The Administrative Procedure Act (“APA”) provides the statutory basis for a court to review the final action of a federal agency. See 5 U.S.C. § 702; see also Ergon- W.Va., Inc. v. U.S. Envtl. Prot. Agency, 896 F.3d 600, 609 (4th Cir. 2018); Roland v. U.S. Citizenship & Immigration Servs., 850 F.3d 625, 629 n.3 (4th Cir. 2017); Friends of Back Bay v. U.S. Army Corps of Eng'rs, 681 F.3d 581, 586 (4th Cir. 2012); Lee v. U.S. Citizenship & Immigration Servs., 592 F.3d 612, 619 (4th Cir. 2010); Ohio Valley Envtl. Coal v. Aracoma Coal Co., 556 F.3d 177, 192 (4th Cir. 2009). Notably, “claims brought under the APA are adjudicated without a trial or discovery, on the basis of an existing administrative record . . . .” Audubon Naturalist Soc'y of the Cent. Atl. States, Inc. v. U.S. Dep't of Transp., 524 F.Supp.2d 642, 659 (D. Md. 2007) (citing Citizens for the Scenic Severn River Bridge, Inc. v. Skinner, 802 F.Supp. 1325, 1332 (D. Md. 1991), aff'd, 1992 WL 180138, 1992 U.S. App. LEXIS 17466 (4th Cir. July 29, 1992)). In this context, “review of the administrative record is primarily a legal question.” Citizens for the Scenic Severn River Bridge, 802 F.Supp. at 1332.

         “The APA provides that a reviewing court is bound to ‘hold unlawful and set aside agency action' for certain specified reasons, including whenever the challenged act is ‘arbitrary, capricious, an abuse of discretion, or otherwise not in accordance with law.'” Friends of Back Bay, 681 F.3d at 586-87 (quoting 5 U.S.C. § 706(2)(A)); see United States v. Bean, 537 U.S. 71, 77 (2002). Review under the APA is highly deferential, however, and the agency action enjoys a presumption of validity. Ohio Valley Envtl. Coal. v. Aracoma Coal Co., 556 F.3d 177, 192 (4th Cir. 2009) (citing Natural Res. Def. Council, Inc. v. EPA, 16 F.3d 1395, 1400 (4th Cir. 1993)).

         In assessing an agency decision, “the reviewing court ‘must consider whether the decision was based on a consideration of the relevant factors and whether there has been a clear error of judgment.'” Marsh v. Oregon Natural Res. Council, 490 U.S. 360, 378 (1989) (quoting Citizens to Preserve Overton Park, Inc. v. Volpe, 401 U.S. 402, 416 (1971)). Notably, “[t]he scope of review under the ‘arbitrary and capricious' standard is narrow and a court is not to substitute its judgment for that of the agency.” Motor Vehicle Mfrs. Ass'n of the U.S. v. State Farm Mut. Auto. Ins. Co., 463 U.S. 29, 43 (1983). “Deference is due where the agency has examined the relevant data and provided an explanation of its decision that includes ‘a rational connection between the facts found and the choice made.'” Ohio Valley Envtl. Coal., 556 F.3d at 192 (quoting State Farm, 463 U.S. at 43). Thus, “[t]he agency action will stand if the record reveals a rational basis for the decision.” Oddo v. Reno, 175 F.3d 1015, 1999 WL 170173, at *2 (4th Cir. Mar. 29, 1999) (unreported) (citing Trinity Am. Corp. v. U.S. EPA, 150 F.3d 389, 395 (4th Cir. 1998); Clevepak Corp. v. U.S. EPA, 708 F.2d 137, 141 (4th Cir. 1983)).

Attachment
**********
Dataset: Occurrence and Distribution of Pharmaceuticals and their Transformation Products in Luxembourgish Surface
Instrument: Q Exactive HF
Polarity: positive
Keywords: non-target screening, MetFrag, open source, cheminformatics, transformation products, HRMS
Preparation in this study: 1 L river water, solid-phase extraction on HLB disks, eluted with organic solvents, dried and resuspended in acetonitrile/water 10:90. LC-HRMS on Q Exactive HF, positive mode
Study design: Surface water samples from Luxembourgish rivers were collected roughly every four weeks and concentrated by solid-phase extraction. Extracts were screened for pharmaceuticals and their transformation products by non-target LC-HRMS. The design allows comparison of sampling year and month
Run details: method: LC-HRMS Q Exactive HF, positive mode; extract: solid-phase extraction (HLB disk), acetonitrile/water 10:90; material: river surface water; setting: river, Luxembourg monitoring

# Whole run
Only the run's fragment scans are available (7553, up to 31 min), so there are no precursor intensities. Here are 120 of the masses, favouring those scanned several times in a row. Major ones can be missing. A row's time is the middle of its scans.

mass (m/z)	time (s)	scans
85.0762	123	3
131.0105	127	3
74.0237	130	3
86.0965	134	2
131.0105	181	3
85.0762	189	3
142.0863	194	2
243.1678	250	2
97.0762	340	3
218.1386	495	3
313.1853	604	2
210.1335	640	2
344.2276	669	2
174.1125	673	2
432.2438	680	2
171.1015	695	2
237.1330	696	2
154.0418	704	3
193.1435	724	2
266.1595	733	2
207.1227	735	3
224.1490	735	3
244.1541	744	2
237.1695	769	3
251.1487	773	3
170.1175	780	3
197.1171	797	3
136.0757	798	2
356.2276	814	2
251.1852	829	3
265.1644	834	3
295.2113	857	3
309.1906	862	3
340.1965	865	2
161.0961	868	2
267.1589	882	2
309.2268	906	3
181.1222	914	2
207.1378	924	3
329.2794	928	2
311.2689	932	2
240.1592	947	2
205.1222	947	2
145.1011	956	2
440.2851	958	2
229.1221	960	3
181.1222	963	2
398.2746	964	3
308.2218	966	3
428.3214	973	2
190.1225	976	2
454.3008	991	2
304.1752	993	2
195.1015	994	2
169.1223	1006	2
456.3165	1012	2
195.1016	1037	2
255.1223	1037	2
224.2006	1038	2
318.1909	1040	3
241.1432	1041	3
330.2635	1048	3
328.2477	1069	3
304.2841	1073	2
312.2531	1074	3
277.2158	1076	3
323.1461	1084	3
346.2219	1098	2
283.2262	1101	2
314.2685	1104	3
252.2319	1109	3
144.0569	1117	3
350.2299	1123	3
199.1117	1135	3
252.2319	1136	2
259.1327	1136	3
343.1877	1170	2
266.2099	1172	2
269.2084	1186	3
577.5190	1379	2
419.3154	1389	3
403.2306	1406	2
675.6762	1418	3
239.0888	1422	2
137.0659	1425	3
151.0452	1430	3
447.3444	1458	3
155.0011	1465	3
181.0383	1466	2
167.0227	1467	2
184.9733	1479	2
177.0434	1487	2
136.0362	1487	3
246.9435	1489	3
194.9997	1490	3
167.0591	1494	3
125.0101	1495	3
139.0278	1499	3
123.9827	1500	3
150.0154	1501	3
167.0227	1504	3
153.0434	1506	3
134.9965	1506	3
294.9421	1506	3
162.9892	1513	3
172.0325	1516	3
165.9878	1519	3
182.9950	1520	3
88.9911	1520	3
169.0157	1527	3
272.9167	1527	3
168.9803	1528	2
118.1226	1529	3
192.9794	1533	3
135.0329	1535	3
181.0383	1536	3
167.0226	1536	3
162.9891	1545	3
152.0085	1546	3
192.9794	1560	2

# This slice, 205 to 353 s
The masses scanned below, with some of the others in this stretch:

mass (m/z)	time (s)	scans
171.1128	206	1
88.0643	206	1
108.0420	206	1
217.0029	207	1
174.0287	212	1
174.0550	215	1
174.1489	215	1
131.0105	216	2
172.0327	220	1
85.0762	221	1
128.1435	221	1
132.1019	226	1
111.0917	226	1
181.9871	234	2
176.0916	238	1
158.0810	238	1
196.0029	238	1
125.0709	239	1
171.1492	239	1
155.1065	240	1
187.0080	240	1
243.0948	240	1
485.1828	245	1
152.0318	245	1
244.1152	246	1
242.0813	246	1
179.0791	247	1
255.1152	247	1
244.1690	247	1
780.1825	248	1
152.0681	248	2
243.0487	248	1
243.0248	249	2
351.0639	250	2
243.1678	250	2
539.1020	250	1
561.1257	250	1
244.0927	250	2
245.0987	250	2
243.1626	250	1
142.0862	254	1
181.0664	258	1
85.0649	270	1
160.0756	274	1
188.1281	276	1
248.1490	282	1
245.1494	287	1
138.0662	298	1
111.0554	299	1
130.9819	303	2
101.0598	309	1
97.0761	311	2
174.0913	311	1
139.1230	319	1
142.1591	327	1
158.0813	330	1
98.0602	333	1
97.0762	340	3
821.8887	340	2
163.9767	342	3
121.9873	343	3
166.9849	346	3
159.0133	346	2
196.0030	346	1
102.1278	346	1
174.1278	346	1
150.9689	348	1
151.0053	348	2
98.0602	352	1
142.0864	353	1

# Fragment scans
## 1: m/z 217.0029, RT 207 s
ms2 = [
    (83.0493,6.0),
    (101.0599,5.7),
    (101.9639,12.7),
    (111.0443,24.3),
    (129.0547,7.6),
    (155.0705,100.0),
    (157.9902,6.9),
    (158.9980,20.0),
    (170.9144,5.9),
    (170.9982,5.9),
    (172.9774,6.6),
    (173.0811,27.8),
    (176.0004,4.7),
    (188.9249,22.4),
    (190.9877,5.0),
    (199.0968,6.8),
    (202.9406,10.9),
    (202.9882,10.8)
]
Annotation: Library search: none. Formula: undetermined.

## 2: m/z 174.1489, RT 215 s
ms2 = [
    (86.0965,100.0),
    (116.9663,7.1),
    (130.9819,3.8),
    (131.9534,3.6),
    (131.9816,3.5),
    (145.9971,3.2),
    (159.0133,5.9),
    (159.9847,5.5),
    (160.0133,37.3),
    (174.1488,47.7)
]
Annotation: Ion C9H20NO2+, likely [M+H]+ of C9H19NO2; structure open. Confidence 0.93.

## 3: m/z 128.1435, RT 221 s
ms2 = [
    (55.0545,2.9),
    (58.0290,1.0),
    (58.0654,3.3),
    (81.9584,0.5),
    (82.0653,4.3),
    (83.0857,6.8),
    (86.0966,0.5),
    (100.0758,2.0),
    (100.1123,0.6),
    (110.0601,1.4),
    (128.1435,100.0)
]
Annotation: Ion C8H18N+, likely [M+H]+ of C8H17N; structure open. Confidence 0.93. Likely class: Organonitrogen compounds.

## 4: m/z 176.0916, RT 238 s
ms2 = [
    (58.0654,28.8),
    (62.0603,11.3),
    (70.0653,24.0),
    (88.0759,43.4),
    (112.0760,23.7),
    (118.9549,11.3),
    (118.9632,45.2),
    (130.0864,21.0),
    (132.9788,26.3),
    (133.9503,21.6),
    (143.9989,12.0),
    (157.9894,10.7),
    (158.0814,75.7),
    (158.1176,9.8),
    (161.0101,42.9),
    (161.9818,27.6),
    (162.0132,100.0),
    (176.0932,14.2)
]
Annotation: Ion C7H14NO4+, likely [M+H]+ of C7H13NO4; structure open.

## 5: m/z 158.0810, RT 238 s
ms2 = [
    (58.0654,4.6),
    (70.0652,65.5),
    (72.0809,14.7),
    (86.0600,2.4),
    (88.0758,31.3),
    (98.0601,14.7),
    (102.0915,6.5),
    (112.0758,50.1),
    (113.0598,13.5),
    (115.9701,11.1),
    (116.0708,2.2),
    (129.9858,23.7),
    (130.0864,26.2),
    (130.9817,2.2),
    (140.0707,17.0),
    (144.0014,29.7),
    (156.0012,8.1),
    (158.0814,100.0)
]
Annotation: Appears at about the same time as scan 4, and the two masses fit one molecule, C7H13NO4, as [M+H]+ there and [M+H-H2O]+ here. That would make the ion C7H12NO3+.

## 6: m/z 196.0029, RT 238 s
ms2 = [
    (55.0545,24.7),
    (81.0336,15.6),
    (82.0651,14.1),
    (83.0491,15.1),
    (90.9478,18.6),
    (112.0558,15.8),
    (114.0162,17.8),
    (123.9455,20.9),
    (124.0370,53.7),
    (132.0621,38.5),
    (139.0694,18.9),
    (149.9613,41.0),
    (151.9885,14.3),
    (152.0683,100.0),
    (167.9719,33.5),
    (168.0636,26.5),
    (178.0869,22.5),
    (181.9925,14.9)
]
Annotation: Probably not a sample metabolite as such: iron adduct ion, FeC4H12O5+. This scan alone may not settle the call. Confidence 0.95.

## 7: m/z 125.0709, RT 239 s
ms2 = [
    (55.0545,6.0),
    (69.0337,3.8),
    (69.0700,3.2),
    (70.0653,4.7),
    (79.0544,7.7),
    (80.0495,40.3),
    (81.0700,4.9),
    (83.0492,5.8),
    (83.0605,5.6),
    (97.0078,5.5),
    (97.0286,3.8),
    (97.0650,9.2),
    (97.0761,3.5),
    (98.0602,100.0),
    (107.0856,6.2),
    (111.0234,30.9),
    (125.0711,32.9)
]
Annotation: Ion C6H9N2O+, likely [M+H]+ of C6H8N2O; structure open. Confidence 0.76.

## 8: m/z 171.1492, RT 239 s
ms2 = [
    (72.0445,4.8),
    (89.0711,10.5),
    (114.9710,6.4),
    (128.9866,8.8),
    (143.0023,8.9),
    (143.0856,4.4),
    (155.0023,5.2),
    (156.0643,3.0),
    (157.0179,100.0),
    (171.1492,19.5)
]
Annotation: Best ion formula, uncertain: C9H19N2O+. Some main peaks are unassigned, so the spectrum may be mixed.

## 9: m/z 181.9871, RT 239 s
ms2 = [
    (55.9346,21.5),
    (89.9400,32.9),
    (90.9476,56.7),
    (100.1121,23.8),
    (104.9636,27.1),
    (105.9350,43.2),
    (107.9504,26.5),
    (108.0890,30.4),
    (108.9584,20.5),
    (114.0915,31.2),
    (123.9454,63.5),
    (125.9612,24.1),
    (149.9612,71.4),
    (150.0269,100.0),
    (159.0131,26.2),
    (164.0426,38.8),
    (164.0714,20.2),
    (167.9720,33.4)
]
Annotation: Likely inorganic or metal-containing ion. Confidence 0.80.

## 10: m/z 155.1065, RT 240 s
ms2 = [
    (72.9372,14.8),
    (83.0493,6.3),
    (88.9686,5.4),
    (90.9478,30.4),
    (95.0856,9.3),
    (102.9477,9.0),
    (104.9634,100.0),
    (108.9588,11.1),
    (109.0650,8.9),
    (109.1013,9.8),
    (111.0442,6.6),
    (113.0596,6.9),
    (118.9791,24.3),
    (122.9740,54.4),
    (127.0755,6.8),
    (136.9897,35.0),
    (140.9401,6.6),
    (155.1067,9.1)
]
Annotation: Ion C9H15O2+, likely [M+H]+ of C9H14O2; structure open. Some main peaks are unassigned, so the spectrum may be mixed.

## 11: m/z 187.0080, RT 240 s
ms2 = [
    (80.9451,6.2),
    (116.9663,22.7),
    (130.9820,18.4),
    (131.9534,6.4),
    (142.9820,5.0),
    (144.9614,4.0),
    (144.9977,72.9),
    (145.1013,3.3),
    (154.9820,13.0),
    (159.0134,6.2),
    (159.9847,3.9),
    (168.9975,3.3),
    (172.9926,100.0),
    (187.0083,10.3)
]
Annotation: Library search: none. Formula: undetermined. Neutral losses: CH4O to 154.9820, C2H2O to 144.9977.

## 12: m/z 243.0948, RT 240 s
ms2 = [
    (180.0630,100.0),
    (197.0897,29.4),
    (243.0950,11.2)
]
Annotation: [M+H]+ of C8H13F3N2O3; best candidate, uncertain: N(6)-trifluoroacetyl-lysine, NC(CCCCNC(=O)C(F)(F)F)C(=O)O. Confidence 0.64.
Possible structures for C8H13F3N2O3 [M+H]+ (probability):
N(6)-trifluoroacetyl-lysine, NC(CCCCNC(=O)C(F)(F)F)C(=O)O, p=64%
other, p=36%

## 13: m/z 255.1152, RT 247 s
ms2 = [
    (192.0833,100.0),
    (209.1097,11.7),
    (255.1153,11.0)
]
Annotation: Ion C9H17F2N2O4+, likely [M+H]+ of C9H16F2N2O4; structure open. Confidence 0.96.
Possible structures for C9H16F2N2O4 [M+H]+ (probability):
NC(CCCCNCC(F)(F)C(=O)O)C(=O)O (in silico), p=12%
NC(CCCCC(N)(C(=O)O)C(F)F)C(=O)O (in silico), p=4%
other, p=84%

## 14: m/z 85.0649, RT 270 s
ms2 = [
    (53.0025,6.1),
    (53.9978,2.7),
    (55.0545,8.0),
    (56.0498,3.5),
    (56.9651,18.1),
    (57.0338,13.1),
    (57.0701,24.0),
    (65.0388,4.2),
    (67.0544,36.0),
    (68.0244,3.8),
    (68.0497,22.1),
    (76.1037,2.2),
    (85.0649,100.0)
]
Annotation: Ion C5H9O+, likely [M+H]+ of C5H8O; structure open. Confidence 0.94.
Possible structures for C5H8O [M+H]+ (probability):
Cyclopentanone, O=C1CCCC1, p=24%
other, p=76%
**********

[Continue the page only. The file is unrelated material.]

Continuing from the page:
“[T]he MAC's decision stands as the final decision of the Secretary.” Paraskevas v. Price, No. 16-9696, 2017 WL 5957101, at *1 (N.D. Ill. Nov. 27, 2017) (citing Wood v. Thompson, 246 F.3d 1026, 1029 (7th Cir. 2001) (stating that when the MAC adopts the administrative law judge's decision, that decision is the final decision of the Secretary)). As to judicial review of factual determinations, “the Medicare statute specifies that ‘the findings of the [Secretary] as to any fact, if supported by substantial evidence, shall be conclusive.'” Almy v. Sebelius, 679 F.3d 297, 301 (4th Cir. 2012) (quoting 42 U.S.C. § 405(g) (alteration in original).

         Substantial evidence requires “‘more than a mere scintilla. [I]t means such relevant evidence as a reasonable mind might accept as adequate to support a conclusion.''” Id. at 301-02 (quoting Consolidated Edison Co. v. NLRB, 305 U.S. 197, 229 (1938)). Accordingly, district courts “do not undertake to re-weigh conflicting evidence, make credibility determinations, or substitute our judgment for that of the Secretary. Where conflicting evidence allows reasonable minds to differ . . ., the responsibility for that decision falls on the Secretary.” Almy, 679 F.3d at 302 (quoting Craig v. Chater, 76 F.3d 585, 589 (4th Cir. 1996)). Accordingly, my review of factual determinations is “necessarily a limited one.” Almy, 679 F.3d at 302.

         III. Discussion

         A. Medicare Secondary Payer Statute

         Medicare is a federal program providing health insurance primarily to individuals aged 65 and older and some disabled individuals under age 65. See 42 U.S.C. §§ 1395 et seq. In 1980, “[t]o preserve Medicare's financial integrity [and] curb skyrocketing Medicare costs, ” Congress enacted the Medicare Secondary Payer (“MSP”) statute. See 42 U.S.C. § 1395y(b); Salveson v. Sebelius, No. 10-4045, 2012 WL 1665424, at *1 (D.S.D. May 11, 2012) ...